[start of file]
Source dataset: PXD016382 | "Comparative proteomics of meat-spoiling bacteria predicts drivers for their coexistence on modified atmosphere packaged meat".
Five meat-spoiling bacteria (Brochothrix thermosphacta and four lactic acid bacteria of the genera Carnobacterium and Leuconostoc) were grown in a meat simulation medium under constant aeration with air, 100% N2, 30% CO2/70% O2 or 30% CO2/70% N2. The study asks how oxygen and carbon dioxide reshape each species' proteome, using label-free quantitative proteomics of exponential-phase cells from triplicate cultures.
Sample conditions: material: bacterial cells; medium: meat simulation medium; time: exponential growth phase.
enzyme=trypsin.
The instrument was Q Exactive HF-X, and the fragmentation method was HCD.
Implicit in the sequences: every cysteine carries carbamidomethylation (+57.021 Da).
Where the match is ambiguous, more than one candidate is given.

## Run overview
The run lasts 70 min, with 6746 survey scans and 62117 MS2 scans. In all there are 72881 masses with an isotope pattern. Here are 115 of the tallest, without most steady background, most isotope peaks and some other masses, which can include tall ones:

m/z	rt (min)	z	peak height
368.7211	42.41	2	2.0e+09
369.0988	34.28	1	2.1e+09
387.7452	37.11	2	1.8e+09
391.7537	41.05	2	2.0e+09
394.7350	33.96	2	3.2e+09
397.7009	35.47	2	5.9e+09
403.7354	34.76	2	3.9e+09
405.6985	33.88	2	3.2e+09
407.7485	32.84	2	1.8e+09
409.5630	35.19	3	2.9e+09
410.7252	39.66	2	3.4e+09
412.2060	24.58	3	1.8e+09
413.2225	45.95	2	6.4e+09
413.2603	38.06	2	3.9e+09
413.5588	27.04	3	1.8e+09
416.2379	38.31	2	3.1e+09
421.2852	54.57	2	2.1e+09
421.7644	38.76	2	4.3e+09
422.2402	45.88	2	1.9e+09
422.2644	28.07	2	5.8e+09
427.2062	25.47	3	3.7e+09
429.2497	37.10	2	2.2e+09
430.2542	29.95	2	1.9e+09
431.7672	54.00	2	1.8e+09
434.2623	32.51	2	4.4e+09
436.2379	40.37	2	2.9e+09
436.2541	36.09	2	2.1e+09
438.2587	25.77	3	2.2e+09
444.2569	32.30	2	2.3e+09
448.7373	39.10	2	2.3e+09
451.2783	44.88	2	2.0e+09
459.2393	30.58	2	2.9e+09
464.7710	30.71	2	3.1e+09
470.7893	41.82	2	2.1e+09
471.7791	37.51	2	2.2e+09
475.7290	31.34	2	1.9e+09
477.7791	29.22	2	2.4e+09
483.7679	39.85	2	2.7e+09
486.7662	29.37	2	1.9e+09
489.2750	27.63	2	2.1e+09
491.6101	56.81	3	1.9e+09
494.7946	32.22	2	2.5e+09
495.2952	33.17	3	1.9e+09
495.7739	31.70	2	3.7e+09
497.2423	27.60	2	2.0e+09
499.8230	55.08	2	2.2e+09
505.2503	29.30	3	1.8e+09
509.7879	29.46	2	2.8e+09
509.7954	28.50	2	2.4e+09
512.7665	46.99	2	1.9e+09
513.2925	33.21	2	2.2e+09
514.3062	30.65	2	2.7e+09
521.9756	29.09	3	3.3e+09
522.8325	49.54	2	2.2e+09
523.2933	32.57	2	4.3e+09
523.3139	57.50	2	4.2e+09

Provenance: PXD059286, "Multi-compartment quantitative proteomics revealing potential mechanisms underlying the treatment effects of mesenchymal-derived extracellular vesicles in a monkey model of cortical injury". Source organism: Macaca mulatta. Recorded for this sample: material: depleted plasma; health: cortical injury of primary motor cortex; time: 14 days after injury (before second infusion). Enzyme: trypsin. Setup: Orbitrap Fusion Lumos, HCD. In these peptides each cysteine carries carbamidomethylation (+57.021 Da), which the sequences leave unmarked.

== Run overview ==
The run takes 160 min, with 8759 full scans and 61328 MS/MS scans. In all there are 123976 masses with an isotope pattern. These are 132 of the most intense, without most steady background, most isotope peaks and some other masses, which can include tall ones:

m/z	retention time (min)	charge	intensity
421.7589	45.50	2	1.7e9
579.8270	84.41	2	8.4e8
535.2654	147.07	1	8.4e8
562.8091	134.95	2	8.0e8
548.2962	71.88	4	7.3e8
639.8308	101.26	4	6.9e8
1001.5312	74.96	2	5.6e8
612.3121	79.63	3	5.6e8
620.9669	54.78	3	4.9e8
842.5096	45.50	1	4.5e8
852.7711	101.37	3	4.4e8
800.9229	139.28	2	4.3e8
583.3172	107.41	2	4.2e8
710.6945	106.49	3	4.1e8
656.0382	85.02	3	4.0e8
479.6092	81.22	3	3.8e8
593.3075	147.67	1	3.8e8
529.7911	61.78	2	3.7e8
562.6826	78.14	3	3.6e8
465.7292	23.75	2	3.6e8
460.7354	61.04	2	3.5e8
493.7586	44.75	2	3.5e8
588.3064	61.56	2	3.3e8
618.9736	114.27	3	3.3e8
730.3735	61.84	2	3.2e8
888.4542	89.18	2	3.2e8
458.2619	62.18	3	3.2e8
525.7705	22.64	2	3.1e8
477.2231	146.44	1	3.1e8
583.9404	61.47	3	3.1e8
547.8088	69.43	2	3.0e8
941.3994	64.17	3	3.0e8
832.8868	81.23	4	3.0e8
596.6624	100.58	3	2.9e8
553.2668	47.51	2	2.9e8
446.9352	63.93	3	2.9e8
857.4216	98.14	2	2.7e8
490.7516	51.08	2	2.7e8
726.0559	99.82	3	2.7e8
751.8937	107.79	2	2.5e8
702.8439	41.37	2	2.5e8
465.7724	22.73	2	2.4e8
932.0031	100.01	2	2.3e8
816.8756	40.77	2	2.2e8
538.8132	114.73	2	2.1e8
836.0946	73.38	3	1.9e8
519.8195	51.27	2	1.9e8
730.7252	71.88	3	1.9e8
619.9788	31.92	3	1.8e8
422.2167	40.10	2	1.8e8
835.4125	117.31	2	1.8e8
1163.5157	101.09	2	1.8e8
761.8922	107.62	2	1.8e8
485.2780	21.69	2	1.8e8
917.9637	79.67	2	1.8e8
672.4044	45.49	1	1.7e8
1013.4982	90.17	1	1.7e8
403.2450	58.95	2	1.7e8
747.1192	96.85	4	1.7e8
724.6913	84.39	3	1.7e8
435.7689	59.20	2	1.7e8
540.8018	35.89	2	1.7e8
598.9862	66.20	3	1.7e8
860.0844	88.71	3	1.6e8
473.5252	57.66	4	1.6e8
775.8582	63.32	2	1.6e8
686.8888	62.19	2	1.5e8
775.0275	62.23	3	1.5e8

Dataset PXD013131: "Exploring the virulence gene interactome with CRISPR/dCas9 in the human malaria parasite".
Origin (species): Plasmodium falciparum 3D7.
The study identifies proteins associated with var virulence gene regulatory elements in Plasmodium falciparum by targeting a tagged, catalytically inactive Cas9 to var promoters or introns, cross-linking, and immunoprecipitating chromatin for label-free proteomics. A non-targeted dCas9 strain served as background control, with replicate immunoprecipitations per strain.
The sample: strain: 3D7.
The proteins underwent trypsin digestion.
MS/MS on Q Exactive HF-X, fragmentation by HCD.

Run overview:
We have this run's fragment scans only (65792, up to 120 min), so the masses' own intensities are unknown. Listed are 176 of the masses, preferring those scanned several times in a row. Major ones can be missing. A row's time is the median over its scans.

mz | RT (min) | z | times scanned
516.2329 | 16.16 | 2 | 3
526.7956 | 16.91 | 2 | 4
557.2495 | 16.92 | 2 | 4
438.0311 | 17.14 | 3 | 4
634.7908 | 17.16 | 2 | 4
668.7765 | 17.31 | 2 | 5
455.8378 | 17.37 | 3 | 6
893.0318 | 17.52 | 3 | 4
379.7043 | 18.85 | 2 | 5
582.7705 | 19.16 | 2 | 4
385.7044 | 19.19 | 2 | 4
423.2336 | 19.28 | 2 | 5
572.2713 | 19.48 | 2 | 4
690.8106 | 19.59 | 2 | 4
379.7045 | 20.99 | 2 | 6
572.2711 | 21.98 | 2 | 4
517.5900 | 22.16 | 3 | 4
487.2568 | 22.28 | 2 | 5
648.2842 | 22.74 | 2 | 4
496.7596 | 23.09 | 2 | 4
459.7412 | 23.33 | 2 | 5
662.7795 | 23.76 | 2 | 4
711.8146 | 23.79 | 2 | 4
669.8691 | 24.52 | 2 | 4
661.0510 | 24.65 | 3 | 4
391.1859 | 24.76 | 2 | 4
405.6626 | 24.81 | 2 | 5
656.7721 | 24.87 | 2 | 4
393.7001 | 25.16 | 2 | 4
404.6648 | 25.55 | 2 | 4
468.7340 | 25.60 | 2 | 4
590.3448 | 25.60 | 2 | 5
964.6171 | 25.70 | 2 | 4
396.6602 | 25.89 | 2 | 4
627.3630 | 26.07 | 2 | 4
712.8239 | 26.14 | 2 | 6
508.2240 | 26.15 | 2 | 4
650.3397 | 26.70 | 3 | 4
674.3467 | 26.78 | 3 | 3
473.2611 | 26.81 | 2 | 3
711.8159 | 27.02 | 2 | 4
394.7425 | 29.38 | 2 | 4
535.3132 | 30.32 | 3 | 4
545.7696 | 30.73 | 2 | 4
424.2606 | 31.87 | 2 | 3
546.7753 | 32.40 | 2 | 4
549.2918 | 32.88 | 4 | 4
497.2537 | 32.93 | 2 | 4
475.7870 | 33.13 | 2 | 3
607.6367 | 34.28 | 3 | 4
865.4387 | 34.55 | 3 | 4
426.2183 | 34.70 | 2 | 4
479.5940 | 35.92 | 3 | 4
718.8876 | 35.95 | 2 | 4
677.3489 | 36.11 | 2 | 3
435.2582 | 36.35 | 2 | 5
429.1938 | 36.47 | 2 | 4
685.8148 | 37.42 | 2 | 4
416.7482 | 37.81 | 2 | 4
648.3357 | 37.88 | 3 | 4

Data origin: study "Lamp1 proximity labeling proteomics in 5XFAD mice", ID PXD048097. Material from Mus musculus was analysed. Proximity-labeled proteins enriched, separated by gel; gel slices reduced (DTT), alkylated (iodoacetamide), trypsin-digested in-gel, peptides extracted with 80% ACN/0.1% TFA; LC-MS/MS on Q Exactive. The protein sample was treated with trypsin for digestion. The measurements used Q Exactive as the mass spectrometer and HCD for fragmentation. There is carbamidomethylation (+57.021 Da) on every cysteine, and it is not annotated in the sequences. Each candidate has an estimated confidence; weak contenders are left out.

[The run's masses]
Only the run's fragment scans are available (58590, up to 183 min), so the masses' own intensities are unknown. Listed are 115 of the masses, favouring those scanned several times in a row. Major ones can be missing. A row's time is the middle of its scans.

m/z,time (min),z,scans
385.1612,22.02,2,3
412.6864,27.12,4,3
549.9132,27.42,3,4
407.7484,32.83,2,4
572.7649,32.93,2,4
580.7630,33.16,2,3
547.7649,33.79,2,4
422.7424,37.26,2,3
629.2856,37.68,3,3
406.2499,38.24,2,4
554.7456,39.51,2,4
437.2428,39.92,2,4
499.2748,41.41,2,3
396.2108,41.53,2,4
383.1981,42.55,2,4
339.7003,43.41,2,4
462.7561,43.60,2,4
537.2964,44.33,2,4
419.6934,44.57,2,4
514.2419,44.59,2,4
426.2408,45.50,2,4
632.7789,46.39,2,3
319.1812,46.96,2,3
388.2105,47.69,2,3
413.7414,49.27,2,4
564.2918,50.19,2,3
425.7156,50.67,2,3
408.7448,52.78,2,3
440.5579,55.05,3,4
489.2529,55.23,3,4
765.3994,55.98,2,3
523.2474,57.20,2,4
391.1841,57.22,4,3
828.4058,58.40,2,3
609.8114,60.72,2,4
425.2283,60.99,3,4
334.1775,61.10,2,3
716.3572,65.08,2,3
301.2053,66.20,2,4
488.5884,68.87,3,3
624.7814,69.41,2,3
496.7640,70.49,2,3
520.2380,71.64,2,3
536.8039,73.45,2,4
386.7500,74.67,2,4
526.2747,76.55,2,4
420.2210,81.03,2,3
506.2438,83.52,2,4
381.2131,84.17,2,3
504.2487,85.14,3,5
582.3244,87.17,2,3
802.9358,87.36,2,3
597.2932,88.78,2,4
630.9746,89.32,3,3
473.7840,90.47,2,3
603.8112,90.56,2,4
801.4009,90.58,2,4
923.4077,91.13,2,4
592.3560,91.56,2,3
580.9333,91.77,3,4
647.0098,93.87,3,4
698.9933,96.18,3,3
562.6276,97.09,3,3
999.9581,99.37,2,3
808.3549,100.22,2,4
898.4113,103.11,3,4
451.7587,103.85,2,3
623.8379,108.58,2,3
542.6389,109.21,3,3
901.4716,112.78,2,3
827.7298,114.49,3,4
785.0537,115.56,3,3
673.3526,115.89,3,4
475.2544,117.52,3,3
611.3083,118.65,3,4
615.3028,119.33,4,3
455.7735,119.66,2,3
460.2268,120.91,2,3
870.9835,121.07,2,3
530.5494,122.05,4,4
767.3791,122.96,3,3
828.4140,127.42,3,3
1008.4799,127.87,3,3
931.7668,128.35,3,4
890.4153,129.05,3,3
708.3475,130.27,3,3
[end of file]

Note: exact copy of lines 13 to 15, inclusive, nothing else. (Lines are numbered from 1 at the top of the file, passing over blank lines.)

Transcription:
387.7452	37.11	2	1.8e+09
391.7537	41.05	2	2.0e+09
394.7350	33.96	2	3.2e+09